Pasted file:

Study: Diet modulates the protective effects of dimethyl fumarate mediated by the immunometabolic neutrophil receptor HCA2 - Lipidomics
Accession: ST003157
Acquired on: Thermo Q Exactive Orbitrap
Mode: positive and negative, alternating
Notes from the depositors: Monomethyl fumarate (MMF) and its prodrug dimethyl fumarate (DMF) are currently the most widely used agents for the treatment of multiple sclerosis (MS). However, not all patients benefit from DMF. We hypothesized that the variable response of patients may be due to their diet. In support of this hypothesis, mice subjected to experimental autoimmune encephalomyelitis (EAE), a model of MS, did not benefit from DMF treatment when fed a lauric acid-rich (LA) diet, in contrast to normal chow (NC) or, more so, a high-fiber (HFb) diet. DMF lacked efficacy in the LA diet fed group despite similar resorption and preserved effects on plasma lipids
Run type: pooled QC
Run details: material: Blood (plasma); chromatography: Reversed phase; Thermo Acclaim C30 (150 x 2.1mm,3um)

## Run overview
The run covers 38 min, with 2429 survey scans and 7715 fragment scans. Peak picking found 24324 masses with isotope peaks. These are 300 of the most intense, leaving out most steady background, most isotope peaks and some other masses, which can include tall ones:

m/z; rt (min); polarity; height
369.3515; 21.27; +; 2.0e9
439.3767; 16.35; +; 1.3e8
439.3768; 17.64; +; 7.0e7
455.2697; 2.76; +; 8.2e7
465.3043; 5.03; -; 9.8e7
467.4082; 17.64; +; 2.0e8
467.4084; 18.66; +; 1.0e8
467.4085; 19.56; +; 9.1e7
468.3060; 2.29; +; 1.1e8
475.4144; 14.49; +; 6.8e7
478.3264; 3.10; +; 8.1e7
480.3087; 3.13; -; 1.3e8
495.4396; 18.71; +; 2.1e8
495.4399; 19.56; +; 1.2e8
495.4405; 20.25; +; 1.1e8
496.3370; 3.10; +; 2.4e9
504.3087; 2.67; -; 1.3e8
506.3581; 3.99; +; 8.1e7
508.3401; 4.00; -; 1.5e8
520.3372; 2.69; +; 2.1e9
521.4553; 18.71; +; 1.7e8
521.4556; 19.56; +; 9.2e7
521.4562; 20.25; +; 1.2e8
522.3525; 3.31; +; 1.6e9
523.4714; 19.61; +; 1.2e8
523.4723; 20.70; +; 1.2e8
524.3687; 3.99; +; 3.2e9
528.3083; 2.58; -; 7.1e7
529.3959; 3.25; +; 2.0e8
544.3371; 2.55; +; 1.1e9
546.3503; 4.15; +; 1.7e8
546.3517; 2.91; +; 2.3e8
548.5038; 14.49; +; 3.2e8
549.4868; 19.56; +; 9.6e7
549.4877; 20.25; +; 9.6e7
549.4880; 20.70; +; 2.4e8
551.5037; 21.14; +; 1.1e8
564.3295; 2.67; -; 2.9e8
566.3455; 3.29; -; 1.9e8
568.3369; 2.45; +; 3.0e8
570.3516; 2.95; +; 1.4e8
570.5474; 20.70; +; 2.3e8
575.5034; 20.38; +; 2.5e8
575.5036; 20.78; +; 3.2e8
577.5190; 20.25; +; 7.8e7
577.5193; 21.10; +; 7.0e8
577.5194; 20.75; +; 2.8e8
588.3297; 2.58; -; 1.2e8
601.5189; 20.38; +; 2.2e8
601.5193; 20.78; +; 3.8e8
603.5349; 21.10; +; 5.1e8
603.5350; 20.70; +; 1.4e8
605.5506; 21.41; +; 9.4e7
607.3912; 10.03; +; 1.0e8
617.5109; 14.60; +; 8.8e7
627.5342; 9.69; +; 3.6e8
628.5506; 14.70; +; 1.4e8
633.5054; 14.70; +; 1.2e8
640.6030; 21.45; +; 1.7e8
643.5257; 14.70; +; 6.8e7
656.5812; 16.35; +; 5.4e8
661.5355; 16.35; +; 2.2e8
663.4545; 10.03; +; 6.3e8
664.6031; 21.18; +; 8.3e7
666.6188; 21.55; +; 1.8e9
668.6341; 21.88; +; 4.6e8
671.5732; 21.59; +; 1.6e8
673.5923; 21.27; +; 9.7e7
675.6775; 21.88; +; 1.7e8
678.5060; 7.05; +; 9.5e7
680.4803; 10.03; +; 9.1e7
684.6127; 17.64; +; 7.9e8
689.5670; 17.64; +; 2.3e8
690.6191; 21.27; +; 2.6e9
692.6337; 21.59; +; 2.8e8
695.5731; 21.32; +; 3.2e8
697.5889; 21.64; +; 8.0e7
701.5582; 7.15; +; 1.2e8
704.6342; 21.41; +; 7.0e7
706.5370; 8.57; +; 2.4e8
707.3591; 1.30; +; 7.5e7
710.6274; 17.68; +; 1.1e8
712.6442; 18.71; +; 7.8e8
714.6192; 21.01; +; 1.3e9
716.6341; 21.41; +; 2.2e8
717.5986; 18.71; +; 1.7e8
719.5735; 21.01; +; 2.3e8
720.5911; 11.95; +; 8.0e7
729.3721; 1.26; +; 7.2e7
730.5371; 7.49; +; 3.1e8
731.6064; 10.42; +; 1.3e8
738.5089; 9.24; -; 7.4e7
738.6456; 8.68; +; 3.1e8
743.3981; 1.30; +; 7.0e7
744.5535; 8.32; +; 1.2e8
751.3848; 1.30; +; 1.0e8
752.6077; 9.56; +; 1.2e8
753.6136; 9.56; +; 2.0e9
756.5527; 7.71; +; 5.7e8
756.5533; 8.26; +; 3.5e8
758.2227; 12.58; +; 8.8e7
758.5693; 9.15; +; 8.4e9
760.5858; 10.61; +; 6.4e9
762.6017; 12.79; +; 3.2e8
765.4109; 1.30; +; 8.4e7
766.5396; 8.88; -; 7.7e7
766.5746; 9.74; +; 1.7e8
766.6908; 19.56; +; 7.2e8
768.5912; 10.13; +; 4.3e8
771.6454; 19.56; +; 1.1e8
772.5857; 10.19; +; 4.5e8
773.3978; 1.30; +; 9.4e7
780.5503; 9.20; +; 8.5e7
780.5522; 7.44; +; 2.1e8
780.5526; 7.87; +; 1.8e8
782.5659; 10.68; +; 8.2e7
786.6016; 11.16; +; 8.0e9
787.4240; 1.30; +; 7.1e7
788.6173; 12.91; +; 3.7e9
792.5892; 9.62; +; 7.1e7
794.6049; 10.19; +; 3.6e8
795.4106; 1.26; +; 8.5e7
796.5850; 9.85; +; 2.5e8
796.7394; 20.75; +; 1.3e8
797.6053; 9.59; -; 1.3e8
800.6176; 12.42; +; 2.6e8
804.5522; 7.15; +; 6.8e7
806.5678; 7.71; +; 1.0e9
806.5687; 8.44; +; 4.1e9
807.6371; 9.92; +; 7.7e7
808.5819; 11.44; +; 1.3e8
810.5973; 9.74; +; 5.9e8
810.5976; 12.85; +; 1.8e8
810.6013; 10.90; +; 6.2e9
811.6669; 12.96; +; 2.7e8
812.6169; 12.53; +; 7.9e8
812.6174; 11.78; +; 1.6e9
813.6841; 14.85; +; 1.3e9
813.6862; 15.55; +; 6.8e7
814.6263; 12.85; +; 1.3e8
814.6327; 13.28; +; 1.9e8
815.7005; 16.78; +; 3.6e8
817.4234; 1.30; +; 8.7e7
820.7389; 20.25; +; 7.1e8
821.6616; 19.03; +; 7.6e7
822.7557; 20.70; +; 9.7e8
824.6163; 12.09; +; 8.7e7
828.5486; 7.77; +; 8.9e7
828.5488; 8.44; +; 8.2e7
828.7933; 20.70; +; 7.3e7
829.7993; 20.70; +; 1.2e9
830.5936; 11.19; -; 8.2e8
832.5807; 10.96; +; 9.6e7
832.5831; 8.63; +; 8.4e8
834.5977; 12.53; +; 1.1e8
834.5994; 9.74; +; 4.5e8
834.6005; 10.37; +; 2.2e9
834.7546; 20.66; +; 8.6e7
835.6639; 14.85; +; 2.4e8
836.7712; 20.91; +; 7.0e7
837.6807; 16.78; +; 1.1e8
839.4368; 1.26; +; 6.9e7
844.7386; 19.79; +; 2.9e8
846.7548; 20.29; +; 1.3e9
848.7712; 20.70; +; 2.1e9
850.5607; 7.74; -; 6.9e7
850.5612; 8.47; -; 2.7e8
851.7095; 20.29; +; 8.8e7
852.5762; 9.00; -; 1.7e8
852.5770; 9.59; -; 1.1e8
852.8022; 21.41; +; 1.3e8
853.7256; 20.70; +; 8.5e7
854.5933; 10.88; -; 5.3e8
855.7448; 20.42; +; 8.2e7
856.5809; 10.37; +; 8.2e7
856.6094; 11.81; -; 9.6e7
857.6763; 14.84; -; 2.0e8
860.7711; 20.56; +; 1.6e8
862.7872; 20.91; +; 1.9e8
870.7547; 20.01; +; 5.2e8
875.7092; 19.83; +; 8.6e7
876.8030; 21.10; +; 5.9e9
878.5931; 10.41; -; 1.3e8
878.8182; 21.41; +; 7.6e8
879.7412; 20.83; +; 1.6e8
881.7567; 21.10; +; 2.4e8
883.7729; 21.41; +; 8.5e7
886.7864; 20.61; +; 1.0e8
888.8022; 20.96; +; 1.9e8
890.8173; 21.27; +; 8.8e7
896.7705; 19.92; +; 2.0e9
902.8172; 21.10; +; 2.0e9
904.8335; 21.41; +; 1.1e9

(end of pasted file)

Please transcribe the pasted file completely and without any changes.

Study: Diet modulates the protective effects of dimethyl fumarate mediated by the immunometabolic neutrophil receptor HCA2 - Lipidomics
Accession: ST003157
Acquired on: Thermo Q Exactive Orbitrap
Mode: positive and negative, alternating
Notes from the depositors: Monomethyl fumarate (MMF) and its prodrug dimethyl fumarate (DMF) are currently the most widely used agents for the treatment of multiple sclerosis (MS). However, not all patients benefit from DMF. We hypothesized that the variable response of patients may be due to their diet. In support of this hypothesis, mice subjected to experimental autoimmune encephalomyelitis (EAE), a model of MS, did not benefit from DMF treatment when fed a lauric acid-rich (LA) diet, in contrast to normal chow (NC) or, more so, a high-fiber (HFb) diet. DMF lacked efficacy in the LA diet fed group despite similar resorption and preserved effects on plasma lipids
Run type: pooled QC
Run details: material: Blood (plasma); chromatography: Reversed phase; Thermo Acclaim C30 (150 x 2.1mm,3um)

## Run overview
The run covers 38 min, with 2429 survey scans and 7715 fragment scans. Peak picking found 24324 masses with isotope peaks. These are 300 of the most intense, leaving out most steady background, most isotope peaks and some other masses, which can include tall ones:

m/z; rt (min); polarity; height
369.3515; 21.27; +; 2.0e9
439.3767; 16.35; +; 1.3e8
439.3768; 17.64; +; 7.0e7
455.2697; 2.76; +; 8.2e7
465.3043; 5.03; -; 9.8e7
467.4082; 17.64; +; 2.0e8
467.4084; 18.66; +; 1.0e8
467.4085; 19.56; +; 9.1e7
468.3060; 2.29; +; 1.1e8
475.4144; 14.49; +; 6.8e7
478.3264; 3.10; +; 8.1e7
480.3087; 3.13; -; 1.3e8
495.4396; 18.71; +; 2.1e8
495.4399; 19.56; +; 1.2e8
495.4405; 20.25; +; 1.1e8
496.3370; 3.10; +; 2.4e9
504.3087; 2.67; -; 1.3e8
506.3581; 3.99; +; 8.1e7
508.3401; 4.00; -; 1.5e8
520.3372; 2.69; +; 2.1e9
521.4553; 18.71; +; 1.7e8
521.4556; 19.56; +; 9.2e7
521.4562; 20.25; +; 1.2e8
522.3525; 3.31; +; 1.6e9
523.4714; 19.61; +; 1.2e8
523.4723; 20.70; +; 1.2e8
524.3687; 3.99; +; 3.2e9
528.3083; 2.58; -; 7.1e7
529.3959; 3.25; +; 2.0e8
544.3371; 2.55; +; 1.1e9
546.3503; 4.15; +; 1.7e8
546.3517; 2.91; +; 2.3e8
548.5038; 14.49; +; 3.2e8
549.4868; 19.56; +; 9.6e7
549.4877; 20.25; +; 9.6e7
549.4880; 20.70; +; 2.4e8
551.5037; 21.14; +; 1.1e8
564.3295; 2.67; -; 2.9e8
566.3455; 3.29; -; 1.9e8
568.3369; 2.45; +; 3.0e8
570.3516; 2.95; +; 1.4e8
570.5474; 20.70; +; 2.3e8
575.5034; 20.38; +; 2.5e8
575.5036; 20.78; +; 3.2e8
577.5190; 20.25; +; 7.8e7
577.5193; 21.10; +; 7.0e8
577.5194; 20.75; +; 2.8e8
588.3297; 2.58; -; 1.2e8
601.5189; 20.38; +; 2.2e8
601.5193; 20.78; +; 3.8e8
603.5349; 21.10; +; 5.1e8
603.5350; 20.70; +; 1.4e8
605.5506; 21.41; +; 9.4e7
607.3912; 10.03; +; 1.0e8
617.5109; 14.60; +; 8.8e7
627.5342; 9.69; +; 3.6e8
628.5506; 14.70; +; 1.4e8
633.5054; 14.70; +; 1.2e8
640.6030; 21.45; +; 1.7e8
643.5257; 14.70; +; 6.8e7
656.5812; 16.35; +; 5.4e8
661.5355; 16.35; +; 2.2e8
663.4545; 10.03; +; 6.3e8
664.6031; 21.18; +; 8.3e7
666.6188; 21.55; +; 1.8e9
668.6341; 21.88; +; 4.6e8
671.5732; 21.59; +; 1.6e8
673.5923; 21.27; +; 9.7e7
675.6775; 21.88; +; 1.7e8
678.5060; 7.05; +; 9.5e7
680.4803; 10.03; +; 9.1e7
684.6127; 17.64; +; 7.9e8
689.5670; 17.64; +; 2.3e8
690.6191; 21.27; +; 2.6e9
692.6337; 21.59; +; 2.8e8
695.5731; 21.32; +; 3.2e8
697.5889; 21.64; +; 8.0e7
701.5582; 7.15; +; 1.2e8
704.6342; 21.41; +; 7.0e7
706.5370; 8.57; +; 2.4e8
707.3591; 1.30; +; 7.5e7
710.6274; 17.68; +; 1.1e8
712.6442; 18.71; +; 7.8e8
714.6192; 21.01; +; 1.3e9
716.6341; 21.41; +; 2.2e8
717.5986; 18.71; +; 1.7e8
719.5735; 21.01; +; 2.3e8
720.5911; 11.95; +; 8.0e7
729.3721; 1.26; +; 7.2e7
730.5371; 7.49; +; 3.1e8
731.6064; 10.42; +; 1.3e8
738.5089; 9.24; -; 7.4e7
738.6456; 8.68; +; 3.1e8
743.3981; 1.30; +; 7.0e7
744.5535; 8.32; +; 1.2e8
751.3848; 1.30; +; 1.0e8
752.6077; 9.56; +; 1.2e8
753.6136; 9.56; +; 2.0e9
756.5527; 7.71; +; 5.7e8
756.5533; 8.26; +; 3.5e8
758.2227; 12.58; +; 8.8e7
758.5693; 9.15; +; 8.4e9
760.5858; 10.61; +; 6.4e9
762.6017; 12.79; +; 3.2e8
765.4109; 1.30; +; 8.4e7
766.5396; 8.88; -; 7.7e7
766.5746; 9.74; +; 1.7e8
766.6908; 19.56; +; 7.2e8
768.5912; 10.13; +; 4.3e8
771.6454; 19.56; +; 1.1e8
772.5857; 10.19; +; 4.5e8
773.3978; 1.30; +; 9.4e7
780.5503; 9.20; +; 8.5e7
780.5522; 7.44; +; 2.1e8
780.5526; 7.87; +; 1.8e8
782.5659; 10.68; +; 8.2e7
786.6016; 11.16; +; 8.0e9
787.4240; 1.30; +; 7.1e7
788.6173; 12.91; +; 3.7e9
792.5892; 9.62; +; 7.1e7
794.6049; 10.19; +; 3.6e8
795.4106; 1.26; +; 8.5e7
796.5850; 9.85; +; 2.5e8
796.7394; 20.75; +; 1.3e8
797.6053; 9.59; -; 1.3e8
800.6176; 12.42; +; 2.6e8
804.5522; 7.15; +; 6.8e7
806.5678; 7.71; +; 1.0e9
806.5687; 8.44; +; 4.1e9
807.6371; 9.92; +; 7.7e7
808.5819; 11.44; +; 1.3e8
810.5973; 9.74; +; 5.9e8
810.5976; 12.85; +; 1.8e8
810.6013; 10.90; +; 6.2e9
811.6669; 12.96; +; 2.7e8
812.6169; 12.53; +; 7.9e8
812.6174; 11.78; +; 1.6e9
813.6841; 14.85; +; 1.3e9
813.6862; 15.55; +; 6.8e7
814.6263; 12.85; +; 1.3e8
814.6327; 13.28; +; 1.9e8
815.7005; 16.78; +; 3.6e8
817.4234; 1.30; +; 8.7e7
820.7389; 20.25; +; 7.1e8
821.6616; 19.03; +; 7.6e7
822.7557; 20.70; +; 9.7e8
824.6163; 12.09; +; 8.7e7
828.5486; 7.77; +; 8.9e7
828.5488; 8.44; +; 8.2e7
828.7933; 20.70; +; 7.3e7
829.7993; 20.70; +; 1.2e9
830.5936; 11.19; -; 8.2e8
832.5807; 10.96; +; 9.6e7
832.5831; 8.63; +; 8.4e8
834.5977; 12.53; +; 1.1e8
834.5994; 9.74; +; 4.5e8
834.6005; 10.37; +; 2.2e9
834.7546; 20.66; +; 8.6e7
835.6639; 14.85; +; 2.4e8
836.7712; 20.91; +; 7.0e7
837.6807; 16.78; +; 1.1e8
839.4368; 1.26; +; 6.9e7
844.7386; 19.79; +; 2.9e8
846.7548; 20.29; +; 1.3e9
848.7712; 20.70; +; 2.1e9
850.5607; 7.74; -; 6.9e7
850.5612; 8.47; -; 2.7e8
851.7095; 20.29; +; 8.8e7
852.5762; 9.00; -; 1.7e8
852.5770; 9.59; -; 1.1e8
852.8022; 21.41; +; 1.3e8
853.7256; 20.70; +; 8.5e7
854.5933; 10.88; -; 5.3e8
855.7448; 20.42; +; 8.2e7
856.5809; 10.37; +; 8.2e7
856.6094; 11.81; -; 9.6e7
857.6763; 14.84; -; 2.0e8
860.7711; 20.56; +; 1.6e8
862.7872; 20.91; +; 1.9e8
870.7547; 20.01; +; 5.2e8
875.7092; 19.83; +; 8.6e7
876.8030; 21.10; +; 5.9e9
878.5931; 10.41; -; 1.3e8
878.8182; 21.41; +; 7.6e8
879.7412; 20.83; +; 1.6e8
881.7567; 21.10; +; 2.4e8
883.7729; 21.41; +; 8.5e7
886.7864; 20.61; +; 1.0e8
888.8022; 20.96; +; 1.9e8
890.8173; 21.27; +; 8.8e7
896.7705; 19.92; +; 2.0e9
902.8172; 21.10; +; 2.0e9
904.8335; 21.41; +; 1.1e9